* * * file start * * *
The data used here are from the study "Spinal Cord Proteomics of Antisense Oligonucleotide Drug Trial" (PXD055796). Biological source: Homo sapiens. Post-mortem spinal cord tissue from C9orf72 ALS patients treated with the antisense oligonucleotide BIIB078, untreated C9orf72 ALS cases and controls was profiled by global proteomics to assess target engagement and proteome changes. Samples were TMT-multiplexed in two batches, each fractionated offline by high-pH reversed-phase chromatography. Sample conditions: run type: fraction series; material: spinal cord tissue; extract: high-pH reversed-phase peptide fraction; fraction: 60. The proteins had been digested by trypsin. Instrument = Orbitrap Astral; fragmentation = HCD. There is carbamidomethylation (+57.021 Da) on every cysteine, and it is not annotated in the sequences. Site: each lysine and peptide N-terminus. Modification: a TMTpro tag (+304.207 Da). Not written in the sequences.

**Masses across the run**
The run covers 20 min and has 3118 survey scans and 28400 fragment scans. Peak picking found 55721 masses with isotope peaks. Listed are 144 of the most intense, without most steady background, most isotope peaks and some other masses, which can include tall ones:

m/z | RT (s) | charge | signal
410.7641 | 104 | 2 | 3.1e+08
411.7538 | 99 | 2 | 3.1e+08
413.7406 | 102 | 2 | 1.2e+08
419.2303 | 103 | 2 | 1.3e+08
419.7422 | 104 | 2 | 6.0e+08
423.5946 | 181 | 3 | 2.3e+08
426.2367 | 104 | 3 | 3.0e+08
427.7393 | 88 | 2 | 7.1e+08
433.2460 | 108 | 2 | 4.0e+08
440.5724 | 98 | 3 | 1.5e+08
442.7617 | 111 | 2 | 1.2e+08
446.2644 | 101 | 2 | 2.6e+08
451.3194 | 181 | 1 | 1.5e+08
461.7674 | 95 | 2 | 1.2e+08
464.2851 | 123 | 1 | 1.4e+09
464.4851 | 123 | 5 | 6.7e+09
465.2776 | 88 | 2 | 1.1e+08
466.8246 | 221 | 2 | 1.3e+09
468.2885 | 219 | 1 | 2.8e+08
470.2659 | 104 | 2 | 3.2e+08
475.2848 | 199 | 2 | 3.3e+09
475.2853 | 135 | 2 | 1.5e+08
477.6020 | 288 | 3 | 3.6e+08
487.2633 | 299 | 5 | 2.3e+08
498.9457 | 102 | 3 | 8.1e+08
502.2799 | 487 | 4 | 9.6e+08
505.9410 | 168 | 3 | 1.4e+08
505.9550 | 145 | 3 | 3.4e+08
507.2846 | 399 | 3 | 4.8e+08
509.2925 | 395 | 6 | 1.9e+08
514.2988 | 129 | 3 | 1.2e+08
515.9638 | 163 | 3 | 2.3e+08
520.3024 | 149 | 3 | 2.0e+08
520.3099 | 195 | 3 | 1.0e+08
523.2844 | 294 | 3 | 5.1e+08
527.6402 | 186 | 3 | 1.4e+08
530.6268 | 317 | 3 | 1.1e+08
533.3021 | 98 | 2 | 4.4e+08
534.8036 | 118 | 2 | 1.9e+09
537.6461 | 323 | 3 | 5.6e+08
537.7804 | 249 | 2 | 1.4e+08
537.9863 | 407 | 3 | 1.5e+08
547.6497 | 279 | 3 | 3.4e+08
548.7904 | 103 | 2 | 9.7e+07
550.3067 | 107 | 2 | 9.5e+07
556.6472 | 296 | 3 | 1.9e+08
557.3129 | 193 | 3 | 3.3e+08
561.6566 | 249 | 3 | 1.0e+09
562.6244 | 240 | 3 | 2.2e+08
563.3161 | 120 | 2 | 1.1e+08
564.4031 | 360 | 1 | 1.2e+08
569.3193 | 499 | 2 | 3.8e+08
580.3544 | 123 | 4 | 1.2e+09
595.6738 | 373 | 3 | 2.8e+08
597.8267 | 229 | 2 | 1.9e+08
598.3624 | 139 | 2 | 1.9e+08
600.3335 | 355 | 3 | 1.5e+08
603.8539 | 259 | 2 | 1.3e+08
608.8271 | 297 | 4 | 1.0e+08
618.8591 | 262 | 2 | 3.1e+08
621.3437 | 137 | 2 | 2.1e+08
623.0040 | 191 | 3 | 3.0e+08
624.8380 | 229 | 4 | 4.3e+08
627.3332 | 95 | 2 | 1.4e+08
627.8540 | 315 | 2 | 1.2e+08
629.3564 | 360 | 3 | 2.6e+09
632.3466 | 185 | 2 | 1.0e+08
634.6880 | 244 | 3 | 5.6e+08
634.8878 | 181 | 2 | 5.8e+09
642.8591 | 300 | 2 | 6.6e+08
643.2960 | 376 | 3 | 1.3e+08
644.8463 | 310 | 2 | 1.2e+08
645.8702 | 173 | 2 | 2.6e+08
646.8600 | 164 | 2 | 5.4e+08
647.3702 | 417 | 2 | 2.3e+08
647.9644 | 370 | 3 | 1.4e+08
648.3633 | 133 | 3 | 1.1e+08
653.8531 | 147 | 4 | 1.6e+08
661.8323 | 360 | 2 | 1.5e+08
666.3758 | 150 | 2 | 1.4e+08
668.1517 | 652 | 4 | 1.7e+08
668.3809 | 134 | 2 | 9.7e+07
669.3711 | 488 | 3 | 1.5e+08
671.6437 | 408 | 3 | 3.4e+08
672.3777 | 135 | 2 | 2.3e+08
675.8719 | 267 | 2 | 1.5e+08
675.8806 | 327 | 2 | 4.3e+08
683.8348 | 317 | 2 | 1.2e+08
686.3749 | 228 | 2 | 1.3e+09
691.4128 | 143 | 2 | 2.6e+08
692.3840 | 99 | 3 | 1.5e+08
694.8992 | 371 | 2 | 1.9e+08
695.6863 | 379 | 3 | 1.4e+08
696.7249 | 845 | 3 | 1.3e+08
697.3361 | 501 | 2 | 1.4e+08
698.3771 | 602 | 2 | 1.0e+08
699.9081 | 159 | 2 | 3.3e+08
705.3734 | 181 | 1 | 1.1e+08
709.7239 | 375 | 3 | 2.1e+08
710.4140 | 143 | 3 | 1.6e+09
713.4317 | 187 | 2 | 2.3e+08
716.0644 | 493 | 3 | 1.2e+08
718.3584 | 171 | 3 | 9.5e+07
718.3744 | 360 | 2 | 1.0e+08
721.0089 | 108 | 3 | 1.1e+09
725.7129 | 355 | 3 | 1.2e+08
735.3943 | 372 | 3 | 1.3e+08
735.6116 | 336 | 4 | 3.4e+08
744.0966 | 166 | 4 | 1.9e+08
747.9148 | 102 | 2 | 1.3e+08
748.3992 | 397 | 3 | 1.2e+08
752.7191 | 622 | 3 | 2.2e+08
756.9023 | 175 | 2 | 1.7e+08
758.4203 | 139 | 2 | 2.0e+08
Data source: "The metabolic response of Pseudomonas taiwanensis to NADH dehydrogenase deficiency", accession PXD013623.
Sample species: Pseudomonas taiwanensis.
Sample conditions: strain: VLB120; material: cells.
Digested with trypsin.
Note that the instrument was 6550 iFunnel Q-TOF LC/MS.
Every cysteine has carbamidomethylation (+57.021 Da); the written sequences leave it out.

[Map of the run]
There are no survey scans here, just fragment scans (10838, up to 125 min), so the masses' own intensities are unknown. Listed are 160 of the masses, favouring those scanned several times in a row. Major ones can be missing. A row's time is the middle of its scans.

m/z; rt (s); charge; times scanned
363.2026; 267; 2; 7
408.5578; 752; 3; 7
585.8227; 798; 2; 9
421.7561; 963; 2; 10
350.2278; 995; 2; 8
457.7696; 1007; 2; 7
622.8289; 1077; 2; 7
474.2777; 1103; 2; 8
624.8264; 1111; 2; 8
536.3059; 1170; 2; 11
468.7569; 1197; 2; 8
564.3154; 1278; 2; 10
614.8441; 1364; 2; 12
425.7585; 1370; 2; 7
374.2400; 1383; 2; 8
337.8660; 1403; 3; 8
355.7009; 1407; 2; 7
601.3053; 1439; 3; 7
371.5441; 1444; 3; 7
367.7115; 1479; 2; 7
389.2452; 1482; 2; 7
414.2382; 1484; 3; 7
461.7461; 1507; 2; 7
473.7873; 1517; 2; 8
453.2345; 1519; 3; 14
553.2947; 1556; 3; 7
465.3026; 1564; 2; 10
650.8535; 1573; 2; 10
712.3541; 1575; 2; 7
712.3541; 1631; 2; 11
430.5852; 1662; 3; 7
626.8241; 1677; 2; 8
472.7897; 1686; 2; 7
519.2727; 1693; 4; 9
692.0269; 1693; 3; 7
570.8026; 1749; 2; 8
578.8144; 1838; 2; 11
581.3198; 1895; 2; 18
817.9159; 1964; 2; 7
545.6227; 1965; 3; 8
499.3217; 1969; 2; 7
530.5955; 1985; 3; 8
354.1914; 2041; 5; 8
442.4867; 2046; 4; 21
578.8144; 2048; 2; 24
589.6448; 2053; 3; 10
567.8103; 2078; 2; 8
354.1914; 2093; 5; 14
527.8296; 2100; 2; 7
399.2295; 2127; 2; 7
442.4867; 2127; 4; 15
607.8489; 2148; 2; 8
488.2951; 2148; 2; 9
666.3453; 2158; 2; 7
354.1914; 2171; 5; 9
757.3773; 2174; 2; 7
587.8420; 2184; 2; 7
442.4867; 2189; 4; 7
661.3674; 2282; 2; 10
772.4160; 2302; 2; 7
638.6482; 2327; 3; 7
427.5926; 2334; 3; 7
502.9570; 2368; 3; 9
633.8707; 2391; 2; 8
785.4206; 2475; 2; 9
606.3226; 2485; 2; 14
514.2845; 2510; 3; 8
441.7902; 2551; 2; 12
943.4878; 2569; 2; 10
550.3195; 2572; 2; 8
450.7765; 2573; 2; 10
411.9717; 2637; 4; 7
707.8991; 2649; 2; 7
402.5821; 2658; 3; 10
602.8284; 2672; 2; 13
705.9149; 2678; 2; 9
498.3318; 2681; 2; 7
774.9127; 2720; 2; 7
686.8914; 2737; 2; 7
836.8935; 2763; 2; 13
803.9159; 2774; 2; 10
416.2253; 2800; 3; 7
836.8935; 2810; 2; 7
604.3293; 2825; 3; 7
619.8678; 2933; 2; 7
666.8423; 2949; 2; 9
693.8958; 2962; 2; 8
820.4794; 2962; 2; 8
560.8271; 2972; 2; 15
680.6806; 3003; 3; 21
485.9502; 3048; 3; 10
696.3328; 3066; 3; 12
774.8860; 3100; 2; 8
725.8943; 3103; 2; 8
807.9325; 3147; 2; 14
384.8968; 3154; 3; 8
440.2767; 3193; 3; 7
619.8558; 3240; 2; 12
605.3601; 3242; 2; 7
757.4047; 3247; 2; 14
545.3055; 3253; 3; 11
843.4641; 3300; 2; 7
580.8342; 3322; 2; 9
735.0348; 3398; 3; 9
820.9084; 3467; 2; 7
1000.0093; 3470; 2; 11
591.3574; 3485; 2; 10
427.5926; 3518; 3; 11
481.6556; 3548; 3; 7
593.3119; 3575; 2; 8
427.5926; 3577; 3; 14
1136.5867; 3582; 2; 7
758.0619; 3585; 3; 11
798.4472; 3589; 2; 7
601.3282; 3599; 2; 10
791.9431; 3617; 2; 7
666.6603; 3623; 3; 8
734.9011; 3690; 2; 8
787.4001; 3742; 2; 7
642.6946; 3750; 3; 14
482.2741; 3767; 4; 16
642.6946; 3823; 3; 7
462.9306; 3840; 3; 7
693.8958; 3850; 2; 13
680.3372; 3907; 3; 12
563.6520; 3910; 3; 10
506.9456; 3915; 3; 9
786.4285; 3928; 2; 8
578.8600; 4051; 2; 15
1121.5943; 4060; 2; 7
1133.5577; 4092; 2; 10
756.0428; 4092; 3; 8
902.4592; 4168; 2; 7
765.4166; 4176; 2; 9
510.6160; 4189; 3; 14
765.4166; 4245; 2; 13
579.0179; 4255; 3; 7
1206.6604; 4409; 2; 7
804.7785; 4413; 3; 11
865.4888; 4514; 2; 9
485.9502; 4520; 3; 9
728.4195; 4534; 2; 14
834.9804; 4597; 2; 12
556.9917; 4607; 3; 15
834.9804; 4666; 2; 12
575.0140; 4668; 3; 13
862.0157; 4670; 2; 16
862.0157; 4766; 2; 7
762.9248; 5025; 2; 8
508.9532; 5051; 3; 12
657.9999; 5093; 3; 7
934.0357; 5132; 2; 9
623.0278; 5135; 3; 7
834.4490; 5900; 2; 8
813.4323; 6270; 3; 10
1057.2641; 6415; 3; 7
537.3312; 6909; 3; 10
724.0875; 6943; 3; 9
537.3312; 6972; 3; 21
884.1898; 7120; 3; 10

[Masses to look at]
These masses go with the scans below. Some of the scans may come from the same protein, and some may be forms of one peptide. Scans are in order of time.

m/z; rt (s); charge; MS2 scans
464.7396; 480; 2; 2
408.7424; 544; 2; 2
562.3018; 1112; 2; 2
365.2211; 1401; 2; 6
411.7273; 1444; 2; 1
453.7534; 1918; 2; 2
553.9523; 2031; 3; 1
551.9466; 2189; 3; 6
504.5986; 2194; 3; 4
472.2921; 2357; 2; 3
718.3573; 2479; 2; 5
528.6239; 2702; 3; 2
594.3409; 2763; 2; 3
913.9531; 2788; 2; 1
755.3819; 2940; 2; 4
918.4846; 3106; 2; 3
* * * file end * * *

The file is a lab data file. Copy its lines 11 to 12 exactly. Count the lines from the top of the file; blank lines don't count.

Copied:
426.2367 | 104 | 3 | 3.0e+08
427.7393 | 88 | 2 | 7.1e+08